This is the best layman introduction to quantum mechanics I have ever seen. Almost no math, but he someone manages to talk you through what a Hilbert space is, i.e. without doing any complicated mathematics, he doesn't really hold back at all. I really recommend this book if you are trying to get a better feel for what the quantum world is like, especially the first few chapters.

    I hope that helps, and be sure to let us know if you find any other good books and ask any questions along the way.

  5. On my own end, if you're interested in learning more about the physics of every day life, I would recommend the 'Understanding Physics' series by Isaac Asimov. As you might guess, he writes quite well, and in three short books manages to cover a nice range of classical physics, what we see in the world around us.

    Another nice text for the beginner is 'Great Ideas in Physics' by Alan Lightman. It covers four of the central ideas in physics with only algebra level math, and with nice description. This is a much more modern book than the Asimov texts, so you may find it a slightly easier read. It also includes a discussion of some basic quantum ideas, which Asimov's texts does not.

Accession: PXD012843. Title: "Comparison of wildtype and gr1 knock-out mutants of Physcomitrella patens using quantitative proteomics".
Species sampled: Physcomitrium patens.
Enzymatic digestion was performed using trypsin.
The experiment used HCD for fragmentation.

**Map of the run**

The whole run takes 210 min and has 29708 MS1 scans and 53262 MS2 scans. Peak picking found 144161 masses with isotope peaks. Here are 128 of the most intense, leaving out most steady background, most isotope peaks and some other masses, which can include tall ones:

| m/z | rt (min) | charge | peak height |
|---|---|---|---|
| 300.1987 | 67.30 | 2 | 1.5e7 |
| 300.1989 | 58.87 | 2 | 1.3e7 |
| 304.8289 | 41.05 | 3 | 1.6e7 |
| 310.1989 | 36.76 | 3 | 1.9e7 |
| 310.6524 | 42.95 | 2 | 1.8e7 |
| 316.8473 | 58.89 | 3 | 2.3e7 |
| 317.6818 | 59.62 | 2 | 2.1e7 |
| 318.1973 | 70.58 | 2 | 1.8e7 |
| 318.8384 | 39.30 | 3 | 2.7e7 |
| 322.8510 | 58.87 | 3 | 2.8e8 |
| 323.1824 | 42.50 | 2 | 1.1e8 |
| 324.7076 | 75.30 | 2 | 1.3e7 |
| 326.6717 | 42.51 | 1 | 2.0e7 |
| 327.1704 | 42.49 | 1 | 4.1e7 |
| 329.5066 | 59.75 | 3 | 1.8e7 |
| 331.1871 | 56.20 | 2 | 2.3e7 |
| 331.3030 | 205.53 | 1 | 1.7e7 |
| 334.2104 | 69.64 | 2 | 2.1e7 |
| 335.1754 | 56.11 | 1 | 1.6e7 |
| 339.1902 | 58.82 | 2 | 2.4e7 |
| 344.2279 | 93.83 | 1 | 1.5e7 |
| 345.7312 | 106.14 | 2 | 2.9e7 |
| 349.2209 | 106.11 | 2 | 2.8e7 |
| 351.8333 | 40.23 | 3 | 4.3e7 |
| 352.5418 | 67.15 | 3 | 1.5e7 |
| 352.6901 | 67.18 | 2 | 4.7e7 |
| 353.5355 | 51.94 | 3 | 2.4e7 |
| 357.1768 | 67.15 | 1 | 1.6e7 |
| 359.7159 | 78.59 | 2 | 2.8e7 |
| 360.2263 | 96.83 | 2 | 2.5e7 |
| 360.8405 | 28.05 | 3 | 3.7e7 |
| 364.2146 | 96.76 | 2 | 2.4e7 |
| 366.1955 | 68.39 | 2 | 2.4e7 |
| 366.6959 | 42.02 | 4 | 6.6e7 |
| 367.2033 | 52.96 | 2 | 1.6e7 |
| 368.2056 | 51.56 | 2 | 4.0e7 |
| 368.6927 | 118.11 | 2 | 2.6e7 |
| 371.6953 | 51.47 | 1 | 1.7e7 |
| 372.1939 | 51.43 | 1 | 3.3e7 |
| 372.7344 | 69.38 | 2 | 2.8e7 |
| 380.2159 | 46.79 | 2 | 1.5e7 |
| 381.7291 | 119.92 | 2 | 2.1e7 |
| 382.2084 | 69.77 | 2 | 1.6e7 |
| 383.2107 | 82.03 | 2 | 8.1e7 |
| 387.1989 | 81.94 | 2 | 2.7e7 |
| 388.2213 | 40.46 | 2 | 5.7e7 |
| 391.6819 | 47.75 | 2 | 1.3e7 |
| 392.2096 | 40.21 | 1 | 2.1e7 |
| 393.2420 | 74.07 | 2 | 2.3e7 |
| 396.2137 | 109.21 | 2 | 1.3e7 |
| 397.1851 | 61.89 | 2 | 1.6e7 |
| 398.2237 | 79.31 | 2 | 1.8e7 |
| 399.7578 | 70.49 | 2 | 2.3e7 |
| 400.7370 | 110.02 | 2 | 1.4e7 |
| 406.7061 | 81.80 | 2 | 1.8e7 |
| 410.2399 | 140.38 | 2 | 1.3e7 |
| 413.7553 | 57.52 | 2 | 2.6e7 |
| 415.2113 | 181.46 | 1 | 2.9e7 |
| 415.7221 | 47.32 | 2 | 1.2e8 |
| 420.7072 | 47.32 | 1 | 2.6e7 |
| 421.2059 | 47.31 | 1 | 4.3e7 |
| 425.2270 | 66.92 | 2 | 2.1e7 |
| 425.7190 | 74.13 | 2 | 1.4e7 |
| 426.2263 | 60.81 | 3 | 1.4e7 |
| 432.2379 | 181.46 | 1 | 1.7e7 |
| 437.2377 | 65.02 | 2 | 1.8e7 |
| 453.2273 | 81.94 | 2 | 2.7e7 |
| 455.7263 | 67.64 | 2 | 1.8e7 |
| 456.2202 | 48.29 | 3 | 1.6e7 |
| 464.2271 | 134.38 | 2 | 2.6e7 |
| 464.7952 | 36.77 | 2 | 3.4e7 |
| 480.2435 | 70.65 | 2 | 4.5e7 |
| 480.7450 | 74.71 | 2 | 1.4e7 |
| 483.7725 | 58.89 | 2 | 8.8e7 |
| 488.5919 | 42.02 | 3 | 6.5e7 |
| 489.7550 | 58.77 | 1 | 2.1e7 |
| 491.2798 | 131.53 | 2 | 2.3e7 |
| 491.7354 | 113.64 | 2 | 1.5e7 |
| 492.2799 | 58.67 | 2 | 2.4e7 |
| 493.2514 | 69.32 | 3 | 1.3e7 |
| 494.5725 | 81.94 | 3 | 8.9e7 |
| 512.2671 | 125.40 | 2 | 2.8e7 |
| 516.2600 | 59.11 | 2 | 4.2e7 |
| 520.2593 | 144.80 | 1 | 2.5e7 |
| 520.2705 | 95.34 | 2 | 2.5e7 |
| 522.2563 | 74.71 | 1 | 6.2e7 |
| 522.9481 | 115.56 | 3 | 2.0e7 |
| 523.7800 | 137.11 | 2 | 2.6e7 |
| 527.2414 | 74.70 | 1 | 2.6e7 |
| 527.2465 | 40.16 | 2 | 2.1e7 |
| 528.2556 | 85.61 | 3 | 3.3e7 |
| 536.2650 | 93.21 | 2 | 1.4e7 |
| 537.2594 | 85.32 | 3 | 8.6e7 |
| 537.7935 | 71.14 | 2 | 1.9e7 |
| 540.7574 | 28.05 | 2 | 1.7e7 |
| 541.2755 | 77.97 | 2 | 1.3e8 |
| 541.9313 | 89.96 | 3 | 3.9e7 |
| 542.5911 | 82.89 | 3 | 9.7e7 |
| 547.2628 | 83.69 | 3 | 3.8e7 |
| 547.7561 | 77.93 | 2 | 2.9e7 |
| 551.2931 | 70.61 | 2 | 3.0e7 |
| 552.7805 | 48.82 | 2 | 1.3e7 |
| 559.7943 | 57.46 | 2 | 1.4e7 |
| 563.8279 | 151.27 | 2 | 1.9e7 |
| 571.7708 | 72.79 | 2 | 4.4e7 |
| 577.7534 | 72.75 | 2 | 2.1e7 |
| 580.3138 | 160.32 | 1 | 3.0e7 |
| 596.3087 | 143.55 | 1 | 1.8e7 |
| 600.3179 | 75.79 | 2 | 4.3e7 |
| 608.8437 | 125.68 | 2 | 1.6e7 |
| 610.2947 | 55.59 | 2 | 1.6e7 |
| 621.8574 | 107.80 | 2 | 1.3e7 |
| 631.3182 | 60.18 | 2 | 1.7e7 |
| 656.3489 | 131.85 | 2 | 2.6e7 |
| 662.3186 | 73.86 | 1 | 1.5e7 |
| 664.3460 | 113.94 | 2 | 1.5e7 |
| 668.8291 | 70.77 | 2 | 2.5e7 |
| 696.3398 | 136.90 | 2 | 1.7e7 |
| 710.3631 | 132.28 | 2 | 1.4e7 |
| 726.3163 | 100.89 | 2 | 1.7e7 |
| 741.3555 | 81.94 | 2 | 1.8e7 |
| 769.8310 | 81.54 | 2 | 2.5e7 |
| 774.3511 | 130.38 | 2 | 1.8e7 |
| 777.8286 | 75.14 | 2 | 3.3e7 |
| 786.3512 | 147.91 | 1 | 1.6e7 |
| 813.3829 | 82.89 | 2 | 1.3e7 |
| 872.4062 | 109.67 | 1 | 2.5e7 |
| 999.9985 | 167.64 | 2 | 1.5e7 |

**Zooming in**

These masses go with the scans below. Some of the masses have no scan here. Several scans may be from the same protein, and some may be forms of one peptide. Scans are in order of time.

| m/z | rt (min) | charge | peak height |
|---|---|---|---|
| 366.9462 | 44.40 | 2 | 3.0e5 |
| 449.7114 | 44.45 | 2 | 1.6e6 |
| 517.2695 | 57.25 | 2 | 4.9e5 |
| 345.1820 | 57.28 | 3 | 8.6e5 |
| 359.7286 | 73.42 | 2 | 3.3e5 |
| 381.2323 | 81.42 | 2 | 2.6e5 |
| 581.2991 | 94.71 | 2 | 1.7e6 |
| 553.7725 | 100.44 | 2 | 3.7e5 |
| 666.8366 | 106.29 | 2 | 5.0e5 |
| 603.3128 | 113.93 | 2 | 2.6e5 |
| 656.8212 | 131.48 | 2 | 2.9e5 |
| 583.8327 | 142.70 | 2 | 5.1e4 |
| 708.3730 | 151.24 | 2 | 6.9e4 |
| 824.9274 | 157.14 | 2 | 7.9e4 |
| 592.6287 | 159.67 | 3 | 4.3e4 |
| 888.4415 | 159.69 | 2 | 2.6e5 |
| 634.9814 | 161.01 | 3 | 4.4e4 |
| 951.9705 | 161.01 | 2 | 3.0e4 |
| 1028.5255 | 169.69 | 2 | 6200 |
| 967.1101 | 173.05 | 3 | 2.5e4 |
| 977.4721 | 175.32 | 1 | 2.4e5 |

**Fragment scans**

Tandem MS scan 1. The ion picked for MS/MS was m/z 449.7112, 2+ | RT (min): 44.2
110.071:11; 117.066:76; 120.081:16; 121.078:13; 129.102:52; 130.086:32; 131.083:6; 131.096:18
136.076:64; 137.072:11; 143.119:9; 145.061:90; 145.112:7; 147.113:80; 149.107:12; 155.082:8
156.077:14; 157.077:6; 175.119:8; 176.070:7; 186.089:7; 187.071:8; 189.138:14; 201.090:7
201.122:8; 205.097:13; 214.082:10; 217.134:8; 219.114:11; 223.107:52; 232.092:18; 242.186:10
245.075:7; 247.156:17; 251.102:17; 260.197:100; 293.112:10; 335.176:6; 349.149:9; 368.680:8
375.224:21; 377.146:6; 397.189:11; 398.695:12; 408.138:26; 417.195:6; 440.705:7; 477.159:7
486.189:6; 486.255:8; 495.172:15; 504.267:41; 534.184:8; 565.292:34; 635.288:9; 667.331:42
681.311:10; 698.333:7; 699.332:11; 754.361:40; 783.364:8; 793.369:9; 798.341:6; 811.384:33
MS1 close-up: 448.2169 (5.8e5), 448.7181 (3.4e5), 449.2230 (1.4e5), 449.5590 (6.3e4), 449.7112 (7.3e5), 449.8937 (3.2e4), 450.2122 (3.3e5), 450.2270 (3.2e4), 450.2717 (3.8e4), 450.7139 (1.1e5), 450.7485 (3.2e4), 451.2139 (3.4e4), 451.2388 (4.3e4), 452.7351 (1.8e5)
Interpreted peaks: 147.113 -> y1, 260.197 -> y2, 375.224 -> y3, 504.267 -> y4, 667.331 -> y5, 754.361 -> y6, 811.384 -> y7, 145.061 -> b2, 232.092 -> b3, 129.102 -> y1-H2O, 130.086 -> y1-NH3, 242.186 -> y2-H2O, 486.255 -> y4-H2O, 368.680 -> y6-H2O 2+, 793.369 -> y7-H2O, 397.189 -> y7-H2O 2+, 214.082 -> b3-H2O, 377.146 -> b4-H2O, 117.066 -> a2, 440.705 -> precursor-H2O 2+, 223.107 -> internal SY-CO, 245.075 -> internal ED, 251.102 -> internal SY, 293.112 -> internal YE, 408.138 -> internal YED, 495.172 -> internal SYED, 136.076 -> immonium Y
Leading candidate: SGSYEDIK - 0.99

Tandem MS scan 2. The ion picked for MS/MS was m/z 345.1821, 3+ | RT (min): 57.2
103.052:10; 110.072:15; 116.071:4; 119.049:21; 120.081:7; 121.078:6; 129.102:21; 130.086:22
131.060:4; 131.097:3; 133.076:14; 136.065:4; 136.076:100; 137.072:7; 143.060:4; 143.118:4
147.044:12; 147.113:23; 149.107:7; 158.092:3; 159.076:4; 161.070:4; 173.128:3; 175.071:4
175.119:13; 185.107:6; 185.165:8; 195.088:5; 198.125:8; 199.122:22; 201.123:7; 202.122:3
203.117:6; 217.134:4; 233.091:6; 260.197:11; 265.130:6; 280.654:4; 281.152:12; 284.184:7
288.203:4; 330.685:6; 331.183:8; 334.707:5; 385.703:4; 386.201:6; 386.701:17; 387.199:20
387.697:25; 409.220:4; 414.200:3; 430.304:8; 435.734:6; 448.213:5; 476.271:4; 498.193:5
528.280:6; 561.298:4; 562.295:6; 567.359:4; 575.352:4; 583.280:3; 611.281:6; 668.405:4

I do want to add a few more words. Don't avoid all the math. For good or ill (good, in my opinion), mathematics is the language we do physics in. To do physics without *any* math is very challenging. Used properly, the math should help you learn the physics, not prevent you from doing so. In that way it can, and should, be your friend.

  6. Thank you Jesse and Alemi. You have given me a great start. How generous of you both.

  7. Thanks for the information. It's cool to have programming as a tool for solving physics. It could be hard to learn this but I'm pretty sure high school physics is a piece of cake when you get to have a tutor who could explain it well.